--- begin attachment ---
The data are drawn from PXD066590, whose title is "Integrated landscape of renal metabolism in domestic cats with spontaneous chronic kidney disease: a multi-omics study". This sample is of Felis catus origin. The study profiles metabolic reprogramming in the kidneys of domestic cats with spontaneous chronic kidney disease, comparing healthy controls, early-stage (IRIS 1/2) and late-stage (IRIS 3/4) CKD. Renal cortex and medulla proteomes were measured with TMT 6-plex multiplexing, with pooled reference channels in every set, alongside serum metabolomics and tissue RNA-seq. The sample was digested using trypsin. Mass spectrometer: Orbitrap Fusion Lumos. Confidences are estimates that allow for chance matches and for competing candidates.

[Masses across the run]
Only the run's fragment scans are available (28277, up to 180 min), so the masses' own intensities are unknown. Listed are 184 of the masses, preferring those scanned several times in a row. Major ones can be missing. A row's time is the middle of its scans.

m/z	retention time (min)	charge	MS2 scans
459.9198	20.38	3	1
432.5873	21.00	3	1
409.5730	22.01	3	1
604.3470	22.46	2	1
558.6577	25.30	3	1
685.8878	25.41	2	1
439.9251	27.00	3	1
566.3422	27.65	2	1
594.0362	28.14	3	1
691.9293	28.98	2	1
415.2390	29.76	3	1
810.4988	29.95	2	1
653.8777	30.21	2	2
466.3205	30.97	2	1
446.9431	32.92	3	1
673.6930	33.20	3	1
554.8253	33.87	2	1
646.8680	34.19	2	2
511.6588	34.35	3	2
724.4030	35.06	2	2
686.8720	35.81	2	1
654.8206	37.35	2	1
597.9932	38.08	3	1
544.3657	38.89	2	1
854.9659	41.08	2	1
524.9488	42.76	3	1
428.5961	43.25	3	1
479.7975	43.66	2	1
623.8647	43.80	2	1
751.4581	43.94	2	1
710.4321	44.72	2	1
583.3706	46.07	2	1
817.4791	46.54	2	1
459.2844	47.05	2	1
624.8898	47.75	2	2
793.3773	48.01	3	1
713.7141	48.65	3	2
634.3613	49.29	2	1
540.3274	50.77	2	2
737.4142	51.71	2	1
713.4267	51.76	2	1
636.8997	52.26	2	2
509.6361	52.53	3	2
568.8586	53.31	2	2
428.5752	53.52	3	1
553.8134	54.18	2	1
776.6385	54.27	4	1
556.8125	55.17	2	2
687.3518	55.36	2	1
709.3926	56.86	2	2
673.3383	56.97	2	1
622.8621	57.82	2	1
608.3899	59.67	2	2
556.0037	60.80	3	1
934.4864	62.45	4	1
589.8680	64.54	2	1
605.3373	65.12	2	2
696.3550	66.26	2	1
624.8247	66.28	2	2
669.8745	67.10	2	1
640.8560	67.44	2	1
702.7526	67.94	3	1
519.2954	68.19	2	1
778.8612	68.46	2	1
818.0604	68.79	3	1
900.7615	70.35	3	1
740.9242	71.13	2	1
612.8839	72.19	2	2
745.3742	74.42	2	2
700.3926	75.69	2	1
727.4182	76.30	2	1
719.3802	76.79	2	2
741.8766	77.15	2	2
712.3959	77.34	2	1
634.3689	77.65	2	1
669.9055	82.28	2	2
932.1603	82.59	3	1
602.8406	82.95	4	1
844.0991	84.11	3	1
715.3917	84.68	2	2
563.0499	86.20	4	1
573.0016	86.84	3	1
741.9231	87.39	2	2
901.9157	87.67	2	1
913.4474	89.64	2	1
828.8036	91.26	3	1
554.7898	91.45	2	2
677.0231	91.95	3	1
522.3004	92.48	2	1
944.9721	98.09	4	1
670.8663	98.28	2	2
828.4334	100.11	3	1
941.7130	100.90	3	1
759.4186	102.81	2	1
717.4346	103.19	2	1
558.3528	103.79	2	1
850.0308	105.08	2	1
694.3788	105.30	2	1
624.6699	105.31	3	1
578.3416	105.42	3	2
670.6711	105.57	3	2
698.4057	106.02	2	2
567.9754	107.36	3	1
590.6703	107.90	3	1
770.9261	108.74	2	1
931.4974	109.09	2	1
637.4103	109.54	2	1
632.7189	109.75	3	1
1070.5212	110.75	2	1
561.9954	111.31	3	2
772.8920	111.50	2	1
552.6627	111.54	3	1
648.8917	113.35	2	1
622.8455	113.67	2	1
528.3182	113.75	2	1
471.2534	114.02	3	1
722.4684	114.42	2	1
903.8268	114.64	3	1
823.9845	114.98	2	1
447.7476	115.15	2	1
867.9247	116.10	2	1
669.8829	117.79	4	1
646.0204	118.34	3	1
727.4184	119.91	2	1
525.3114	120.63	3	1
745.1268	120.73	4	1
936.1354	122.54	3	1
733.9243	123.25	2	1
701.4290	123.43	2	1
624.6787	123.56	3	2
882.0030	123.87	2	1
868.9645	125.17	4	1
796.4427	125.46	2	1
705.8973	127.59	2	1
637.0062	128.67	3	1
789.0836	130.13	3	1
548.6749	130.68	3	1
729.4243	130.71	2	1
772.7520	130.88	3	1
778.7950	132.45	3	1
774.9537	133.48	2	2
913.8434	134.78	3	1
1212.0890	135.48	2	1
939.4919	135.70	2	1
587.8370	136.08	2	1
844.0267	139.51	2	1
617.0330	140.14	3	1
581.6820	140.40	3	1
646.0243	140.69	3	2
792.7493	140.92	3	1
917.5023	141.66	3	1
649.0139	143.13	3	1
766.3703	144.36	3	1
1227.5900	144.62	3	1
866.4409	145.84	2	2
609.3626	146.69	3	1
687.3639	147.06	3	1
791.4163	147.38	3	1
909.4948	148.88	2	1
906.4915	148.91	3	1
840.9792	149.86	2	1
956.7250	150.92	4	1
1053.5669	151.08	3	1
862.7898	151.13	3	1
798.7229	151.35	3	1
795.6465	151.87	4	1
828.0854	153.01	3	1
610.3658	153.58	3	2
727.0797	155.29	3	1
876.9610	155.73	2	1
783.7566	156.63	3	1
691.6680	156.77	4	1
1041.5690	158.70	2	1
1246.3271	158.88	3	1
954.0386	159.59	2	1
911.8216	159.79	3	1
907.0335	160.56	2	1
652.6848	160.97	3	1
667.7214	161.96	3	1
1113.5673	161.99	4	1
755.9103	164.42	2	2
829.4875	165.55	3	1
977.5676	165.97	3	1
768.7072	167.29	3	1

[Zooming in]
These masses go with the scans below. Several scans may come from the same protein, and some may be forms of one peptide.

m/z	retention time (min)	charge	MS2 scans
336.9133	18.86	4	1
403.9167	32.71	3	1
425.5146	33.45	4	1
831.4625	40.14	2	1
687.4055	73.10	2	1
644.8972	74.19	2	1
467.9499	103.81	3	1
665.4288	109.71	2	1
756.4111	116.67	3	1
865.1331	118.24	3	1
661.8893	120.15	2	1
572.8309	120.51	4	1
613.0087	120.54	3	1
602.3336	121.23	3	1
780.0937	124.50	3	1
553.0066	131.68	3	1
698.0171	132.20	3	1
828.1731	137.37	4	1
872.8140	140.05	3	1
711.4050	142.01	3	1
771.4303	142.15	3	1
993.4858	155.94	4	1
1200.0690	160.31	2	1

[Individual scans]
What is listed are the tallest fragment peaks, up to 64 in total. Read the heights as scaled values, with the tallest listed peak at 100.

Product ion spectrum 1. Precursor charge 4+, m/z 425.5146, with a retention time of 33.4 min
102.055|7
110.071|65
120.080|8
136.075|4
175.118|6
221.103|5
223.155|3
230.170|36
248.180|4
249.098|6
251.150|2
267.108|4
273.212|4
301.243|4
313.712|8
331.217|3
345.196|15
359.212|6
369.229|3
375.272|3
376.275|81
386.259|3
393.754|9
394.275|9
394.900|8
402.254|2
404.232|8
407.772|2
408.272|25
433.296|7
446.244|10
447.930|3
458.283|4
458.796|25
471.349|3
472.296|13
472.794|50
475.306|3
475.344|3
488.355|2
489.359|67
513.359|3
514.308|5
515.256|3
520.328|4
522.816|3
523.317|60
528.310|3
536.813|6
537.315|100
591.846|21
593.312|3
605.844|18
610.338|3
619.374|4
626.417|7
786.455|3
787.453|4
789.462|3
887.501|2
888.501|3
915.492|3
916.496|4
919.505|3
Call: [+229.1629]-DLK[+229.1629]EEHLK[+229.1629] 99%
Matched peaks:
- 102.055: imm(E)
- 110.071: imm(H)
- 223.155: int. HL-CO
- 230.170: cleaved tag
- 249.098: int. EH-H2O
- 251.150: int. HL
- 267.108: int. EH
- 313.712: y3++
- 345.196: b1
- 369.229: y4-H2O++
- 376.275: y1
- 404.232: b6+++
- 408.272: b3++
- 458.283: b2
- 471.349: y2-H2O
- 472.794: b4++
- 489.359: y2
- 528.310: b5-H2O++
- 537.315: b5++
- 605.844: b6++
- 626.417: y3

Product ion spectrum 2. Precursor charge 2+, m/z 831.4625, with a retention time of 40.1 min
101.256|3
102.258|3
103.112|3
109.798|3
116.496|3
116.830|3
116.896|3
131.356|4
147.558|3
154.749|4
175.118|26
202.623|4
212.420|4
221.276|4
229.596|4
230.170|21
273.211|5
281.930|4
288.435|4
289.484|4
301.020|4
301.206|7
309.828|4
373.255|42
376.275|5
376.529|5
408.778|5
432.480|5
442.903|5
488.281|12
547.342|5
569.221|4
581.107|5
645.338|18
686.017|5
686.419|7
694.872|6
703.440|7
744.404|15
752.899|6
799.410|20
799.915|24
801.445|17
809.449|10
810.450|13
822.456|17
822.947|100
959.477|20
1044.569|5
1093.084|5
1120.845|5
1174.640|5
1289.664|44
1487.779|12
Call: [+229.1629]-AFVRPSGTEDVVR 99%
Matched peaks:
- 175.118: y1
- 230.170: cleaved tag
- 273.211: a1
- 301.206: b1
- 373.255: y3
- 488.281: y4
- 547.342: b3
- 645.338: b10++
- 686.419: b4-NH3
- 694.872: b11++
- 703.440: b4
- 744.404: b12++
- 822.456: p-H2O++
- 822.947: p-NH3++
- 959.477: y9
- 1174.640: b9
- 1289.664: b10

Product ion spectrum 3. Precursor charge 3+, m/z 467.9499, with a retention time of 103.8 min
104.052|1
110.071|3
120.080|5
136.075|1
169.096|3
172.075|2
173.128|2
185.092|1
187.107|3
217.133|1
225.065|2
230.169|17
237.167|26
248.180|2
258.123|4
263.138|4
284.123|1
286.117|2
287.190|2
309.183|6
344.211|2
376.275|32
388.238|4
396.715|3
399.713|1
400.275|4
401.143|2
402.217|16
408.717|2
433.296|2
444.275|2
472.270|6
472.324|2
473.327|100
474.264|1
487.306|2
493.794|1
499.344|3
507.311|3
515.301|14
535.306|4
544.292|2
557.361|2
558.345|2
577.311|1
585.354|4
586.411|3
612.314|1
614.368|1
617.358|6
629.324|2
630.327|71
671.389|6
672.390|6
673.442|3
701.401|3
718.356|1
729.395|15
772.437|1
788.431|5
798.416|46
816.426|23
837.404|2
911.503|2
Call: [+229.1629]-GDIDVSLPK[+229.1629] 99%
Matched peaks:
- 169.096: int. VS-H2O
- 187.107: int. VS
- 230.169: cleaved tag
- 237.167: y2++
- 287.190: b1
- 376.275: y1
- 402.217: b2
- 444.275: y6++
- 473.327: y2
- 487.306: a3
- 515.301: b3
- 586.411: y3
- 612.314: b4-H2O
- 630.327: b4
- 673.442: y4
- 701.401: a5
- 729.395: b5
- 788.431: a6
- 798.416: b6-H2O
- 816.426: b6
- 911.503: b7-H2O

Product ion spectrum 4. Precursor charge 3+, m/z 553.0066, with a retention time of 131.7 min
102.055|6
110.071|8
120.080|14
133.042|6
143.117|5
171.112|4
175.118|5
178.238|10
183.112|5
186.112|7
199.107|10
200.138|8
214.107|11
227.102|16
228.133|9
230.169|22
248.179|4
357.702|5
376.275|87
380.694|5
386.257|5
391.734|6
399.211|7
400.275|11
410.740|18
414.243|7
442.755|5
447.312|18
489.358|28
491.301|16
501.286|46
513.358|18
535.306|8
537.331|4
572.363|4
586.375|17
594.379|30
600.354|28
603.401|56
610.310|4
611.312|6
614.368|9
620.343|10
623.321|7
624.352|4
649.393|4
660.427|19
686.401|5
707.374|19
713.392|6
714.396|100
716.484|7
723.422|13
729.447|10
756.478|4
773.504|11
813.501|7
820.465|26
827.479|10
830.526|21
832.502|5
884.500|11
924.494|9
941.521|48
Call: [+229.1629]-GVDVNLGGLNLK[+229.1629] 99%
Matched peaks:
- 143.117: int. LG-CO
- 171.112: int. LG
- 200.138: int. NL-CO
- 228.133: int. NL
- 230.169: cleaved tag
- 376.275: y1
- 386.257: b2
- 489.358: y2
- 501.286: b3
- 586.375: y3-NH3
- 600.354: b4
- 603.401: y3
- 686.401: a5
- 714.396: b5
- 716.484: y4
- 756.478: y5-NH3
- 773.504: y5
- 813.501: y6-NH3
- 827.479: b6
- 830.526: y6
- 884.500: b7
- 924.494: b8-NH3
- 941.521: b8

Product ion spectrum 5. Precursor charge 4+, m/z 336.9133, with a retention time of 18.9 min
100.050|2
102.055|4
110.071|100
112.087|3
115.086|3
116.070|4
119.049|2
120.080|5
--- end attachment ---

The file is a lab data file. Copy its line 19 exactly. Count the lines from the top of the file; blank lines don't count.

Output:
446.9431	32.92	3	1